Maulik Patel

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Maulik Patel
University of California-Irvine
"High temperature ion irradiation effects in MAX phase ceramics" Daniel Clark, Chad Parish, Maulik Patel, Steven Zinkle, Acta Materialia Vol. 105 2016 130–146 Link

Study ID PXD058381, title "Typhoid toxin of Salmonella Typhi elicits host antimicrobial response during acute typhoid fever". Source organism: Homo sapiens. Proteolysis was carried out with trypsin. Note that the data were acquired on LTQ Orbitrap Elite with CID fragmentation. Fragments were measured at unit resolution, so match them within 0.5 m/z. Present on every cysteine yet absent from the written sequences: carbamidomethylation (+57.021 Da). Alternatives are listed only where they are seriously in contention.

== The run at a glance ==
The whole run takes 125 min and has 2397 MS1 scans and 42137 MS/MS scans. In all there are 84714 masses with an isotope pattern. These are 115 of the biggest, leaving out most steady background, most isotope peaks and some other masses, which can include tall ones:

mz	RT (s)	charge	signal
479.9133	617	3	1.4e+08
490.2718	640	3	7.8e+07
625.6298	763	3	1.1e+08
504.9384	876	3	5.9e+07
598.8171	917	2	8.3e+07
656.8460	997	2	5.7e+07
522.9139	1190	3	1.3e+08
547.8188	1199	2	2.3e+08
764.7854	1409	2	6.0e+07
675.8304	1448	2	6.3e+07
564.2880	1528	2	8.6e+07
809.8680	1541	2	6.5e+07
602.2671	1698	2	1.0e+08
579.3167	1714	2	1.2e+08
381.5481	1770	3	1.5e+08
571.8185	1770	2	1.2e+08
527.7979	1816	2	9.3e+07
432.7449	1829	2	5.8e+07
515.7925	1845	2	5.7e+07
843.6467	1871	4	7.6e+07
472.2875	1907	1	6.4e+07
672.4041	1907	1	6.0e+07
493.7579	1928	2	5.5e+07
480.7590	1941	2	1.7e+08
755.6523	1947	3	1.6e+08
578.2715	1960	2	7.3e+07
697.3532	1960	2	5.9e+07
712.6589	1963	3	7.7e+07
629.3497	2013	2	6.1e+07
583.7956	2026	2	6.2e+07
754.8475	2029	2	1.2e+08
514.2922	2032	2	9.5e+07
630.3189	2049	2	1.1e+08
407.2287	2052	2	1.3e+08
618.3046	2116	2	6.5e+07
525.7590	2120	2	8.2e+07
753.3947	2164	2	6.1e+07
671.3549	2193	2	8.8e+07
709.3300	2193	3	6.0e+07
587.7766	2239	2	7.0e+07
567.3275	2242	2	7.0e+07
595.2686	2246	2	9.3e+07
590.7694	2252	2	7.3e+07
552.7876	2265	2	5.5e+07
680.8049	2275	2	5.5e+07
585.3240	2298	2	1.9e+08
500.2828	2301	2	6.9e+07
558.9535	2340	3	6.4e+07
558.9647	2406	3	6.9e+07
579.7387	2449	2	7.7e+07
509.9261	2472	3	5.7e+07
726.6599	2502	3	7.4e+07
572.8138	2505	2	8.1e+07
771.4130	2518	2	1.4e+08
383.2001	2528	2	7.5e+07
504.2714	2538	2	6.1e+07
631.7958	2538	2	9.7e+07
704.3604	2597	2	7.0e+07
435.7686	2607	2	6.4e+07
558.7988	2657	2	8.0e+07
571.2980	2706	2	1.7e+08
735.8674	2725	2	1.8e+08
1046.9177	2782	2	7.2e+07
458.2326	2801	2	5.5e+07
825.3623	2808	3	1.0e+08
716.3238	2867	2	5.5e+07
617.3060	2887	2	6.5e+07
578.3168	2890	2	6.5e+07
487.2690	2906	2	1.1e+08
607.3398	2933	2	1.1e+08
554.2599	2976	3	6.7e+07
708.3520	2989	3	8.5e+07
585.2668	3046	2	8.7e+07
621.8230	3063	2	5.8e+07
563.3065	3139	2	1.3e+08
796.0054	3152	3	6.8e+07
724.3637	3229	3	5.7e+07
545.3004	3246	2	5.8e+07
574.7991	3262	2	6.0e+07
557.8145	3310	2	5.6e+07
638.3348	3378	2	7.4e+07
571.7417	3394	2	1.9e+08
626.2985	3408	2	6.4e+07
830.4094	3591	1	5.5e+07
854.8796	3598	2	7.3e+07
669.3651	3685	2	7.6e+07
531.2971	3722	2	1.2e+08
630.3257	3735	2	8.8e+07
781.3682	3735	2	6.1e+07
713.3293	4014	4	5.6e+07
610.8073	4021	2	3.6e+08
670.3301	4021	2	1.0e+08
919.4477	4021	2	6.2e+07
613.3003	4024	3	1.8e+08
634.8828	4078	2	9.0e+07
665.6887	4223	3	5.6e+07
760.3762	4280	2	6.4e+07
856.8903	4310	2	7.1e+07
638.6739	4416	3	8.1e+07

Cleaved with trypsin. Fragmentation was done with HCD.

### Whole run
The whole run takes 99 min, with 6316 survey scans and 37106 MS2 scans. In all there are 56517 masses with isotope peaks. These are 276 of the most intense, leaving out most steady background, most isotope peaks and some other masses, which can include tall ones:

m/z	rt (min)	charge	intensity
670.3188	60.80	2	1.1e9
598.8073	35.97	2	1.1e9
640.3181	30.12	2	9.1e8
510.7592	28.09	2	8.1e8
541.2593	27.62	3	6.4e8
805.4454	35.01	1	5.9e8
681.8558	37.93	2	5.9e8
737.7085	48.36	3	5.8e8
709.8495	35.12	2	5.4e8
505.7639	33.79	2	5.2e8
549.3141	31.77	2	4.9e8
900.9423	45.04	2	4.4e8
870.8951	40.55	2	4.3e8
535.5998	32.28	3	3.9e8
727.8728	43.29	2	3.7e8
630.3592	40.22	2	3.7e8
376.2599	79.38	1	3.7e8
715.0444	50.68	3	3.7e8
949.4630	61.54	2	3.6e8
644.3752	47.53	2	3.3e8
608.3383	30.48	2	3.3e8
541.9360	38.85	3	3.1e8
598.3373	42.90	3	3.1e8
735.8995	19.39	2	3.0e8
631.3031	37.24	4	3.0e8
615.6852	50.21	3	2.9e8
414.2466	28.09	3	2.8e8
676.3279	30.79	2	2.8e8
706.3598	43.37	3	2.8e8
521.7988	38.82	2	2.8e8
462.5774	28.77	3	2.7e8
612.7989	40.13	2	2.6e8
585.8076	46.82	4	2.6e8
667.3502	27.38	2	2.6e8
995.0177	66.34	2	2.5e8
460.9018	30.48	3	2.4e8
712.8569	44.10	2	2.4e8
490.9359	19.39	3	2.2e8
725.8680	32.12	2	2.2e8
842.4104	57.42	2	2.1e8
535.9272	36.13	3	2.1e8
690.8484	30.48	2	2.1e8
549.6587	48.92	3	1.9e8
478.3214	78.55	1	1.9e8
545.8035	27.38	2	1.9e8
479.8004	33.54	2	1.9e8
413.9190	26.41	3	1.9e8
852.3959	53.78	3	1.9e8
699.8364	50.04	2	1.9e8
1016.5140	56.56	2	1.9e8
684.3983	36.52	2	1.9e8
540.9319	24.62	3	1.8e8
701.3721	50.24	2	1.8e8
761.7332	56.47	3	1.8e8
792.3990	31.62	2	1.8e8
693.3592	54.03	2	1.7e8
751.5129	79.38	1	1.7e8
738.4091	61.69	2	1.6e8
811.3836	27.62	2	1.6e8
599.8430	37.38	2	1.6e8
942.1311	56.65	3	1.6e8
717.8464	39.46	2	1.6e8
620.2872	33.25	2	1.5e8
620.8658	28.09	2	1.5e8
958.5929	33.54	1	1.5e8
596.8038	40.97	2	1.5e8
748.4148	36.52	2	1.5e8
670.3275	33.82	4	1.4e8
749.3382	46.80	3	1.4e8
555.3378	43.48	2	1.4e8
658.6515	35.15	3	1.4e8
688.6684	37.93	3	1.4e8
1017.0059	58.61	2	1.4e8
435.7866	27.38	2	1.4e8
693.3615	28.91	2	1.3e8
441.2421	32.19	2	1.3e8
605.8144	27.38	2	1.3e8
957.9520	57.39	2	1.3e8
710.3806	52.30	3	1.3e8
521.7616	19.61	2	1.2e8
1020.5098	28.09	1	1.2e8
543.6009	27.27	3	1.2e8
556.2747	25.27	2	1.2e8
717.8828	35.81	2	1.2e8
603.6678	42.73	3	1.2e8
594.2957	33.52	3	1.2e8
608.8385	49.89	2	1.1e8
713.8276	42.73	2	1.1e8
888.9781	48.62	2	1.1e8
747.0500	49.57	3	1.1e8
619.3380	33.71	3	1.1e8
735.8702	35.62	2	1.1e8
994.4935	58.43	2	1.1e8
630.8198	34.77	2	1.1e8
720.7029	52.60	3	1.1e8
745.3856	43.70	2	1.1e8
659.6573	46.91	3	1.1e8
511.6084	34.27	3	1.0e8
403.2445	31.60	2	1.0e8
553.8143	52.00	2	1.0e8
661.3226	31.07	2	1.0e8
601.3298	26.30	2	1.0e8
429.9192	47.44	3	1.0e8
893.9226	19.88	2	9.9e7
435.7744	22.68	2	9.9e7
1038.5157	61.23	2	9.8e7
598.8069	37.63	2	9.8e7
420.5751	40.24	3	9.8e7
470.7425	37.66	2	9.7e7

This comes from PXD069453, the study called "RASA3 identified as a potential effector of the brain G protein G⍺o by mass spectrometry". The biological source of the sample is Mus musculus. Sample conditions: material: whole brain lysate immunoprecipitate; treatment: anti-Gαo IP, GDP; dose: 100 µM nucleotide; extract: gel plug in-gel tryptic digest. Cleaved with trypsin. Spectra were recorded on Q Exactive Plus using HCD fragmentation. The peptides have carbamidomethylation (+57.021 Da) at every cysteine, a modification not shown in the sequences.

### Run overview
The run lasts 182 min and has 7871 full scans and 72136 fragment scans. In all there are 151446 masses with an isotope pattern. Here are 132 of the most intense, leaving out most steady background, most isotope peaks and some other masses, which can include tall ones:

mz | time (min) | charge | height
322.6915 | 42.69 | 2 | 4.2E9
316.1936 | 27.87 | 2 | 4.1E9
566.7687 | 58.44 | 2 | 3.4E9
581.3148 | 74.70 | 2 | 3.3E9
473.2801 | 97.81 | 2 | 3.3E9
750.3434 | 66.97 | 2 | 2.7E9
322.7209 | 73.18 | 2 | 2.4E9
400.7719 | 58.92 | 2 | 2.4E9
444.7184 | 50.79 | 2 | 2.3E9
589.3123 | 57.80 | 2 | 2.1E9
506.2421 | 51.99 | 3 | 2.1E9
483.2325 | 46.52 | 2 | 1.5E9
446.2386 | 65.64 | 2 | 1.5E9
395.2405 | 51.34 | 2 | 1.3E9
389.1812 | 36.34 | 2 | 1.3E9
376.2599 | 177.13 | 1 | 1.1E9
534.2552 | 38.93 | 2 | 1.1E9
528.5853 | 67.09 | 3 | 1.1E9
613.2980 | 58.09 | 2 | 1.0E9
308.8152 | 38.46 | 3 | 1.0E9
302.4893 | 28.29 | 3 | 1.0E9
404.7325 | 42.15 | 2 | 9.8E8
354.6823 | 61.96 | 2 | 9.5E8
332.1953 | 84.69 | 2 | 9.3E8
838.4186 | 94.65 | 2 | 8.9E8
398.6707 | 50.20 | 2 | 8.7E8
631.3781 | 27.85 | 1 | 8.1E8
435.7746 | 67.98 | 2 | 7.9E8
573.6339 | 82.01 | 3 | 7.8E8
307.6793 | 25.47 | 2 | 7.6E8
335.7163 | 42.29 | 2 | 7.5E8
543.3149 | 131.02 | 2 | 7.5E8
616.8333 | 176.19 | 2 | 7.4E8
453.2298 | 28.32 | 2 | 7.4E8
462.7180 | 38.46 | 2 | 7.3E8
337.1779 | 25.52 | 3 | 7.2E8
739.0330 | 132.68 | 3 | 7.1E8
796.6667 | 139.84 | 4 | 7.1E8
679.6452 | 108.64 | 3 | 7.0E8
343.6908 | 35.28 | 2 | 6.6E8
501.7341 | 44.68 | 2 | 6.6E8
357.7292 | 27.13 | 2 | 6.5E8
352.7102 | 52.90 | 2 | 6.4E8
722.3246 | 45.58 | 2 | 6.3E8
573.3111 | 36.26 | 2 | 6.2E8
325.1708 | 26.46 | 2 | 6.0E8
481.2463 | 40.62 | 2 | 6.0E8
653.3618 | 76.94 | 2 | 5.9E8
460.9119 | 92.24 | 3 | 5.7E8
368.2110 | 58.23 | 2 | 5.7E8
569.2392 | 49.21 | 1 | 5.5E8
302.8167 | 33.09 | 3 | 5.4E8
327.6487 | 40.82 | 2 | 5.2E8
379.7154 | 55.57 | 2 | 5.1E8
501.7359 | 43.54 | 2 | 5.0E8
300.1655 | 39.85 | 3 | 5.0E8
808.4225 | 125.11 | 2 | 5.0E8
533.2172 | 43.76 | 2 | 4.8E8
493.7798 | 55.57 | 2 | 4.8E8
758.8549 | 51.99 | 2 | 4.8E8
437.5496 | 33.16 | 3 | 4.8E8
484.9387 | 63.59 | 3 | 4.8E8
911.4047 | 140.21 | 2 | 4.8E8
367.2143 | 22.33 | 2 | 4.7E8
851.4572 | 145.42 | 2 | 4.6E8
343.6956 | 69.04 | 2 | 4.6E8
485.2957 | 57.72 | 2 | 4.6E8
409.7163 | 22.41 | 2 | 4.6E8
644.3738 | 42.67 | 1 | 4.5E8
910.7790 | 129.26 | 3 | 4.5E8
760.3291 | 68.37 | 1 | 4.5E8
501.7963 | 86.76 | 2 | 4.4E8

The family of layered carbides and nitrides known as MAX phase ceramics combine many attractive properties of both ceramics and metals due to their nanolaminate crystal structure and are promising potential candidates for application in future nuclear reactors. This investigation examines the effects of energetic heavy ion (5.8 MeV Ni) irradiations on polycrystalline samples of Ti3SiC2, Ti3AlC2, and Ti2AlC. The irradiation conditions consisted of midrange ion doses between 10 and 30 displacements per atom at temperatures of 400 and 700 °C, conditions relevant to application in future nuclear reactors and a relatively un-explored regime for this new class of materials. Following irradiation, a comprehensive analysis of radiation response properties was compiled using grazing incidence X-ray diffraction (XRD), nanoindentation, scanning electron microcopy (SEM), and transmission electron microscopy (TEM). In all cases, XRD and TEM analyses confirm the materials remain fully crystalline although the intense atomic collisions induce significant damage and disorder into the layered crystalline lattice. X-ray diffraction and nanoindentation show this damage is manifest in anisotropic swelling and hardening at all conditions and in all materials, with the aluminum based MAX phase exhibiting significantly more damage than their silicon counterpart. In all three materials there is little damage dependence on dose, suggesting saturation of radiation damage at levels below 10 displacements per atom, and significantly less retained damage at higher temperatures, suggesting radiation defect annealing. SEM surface analysis showed significant grain boundary cracking and loss of damage tolerance properties in the aluminum-based MAX phase irradiated at 400 °C, but not in the silicon counterpart. TEM analysis of select samples suggest that interstitials are highly mobile while vacancies are immobile and that all three materials are in the so-called point defect swelling regime between 400 and 700 °C. All results are consistent with previous work involving traditional and MAX phase ceramics. Results show the aluminum MAX phases are not fit for application near 400 °C and that the silicon MAX phase is more damage tolerant at 400–700 °C.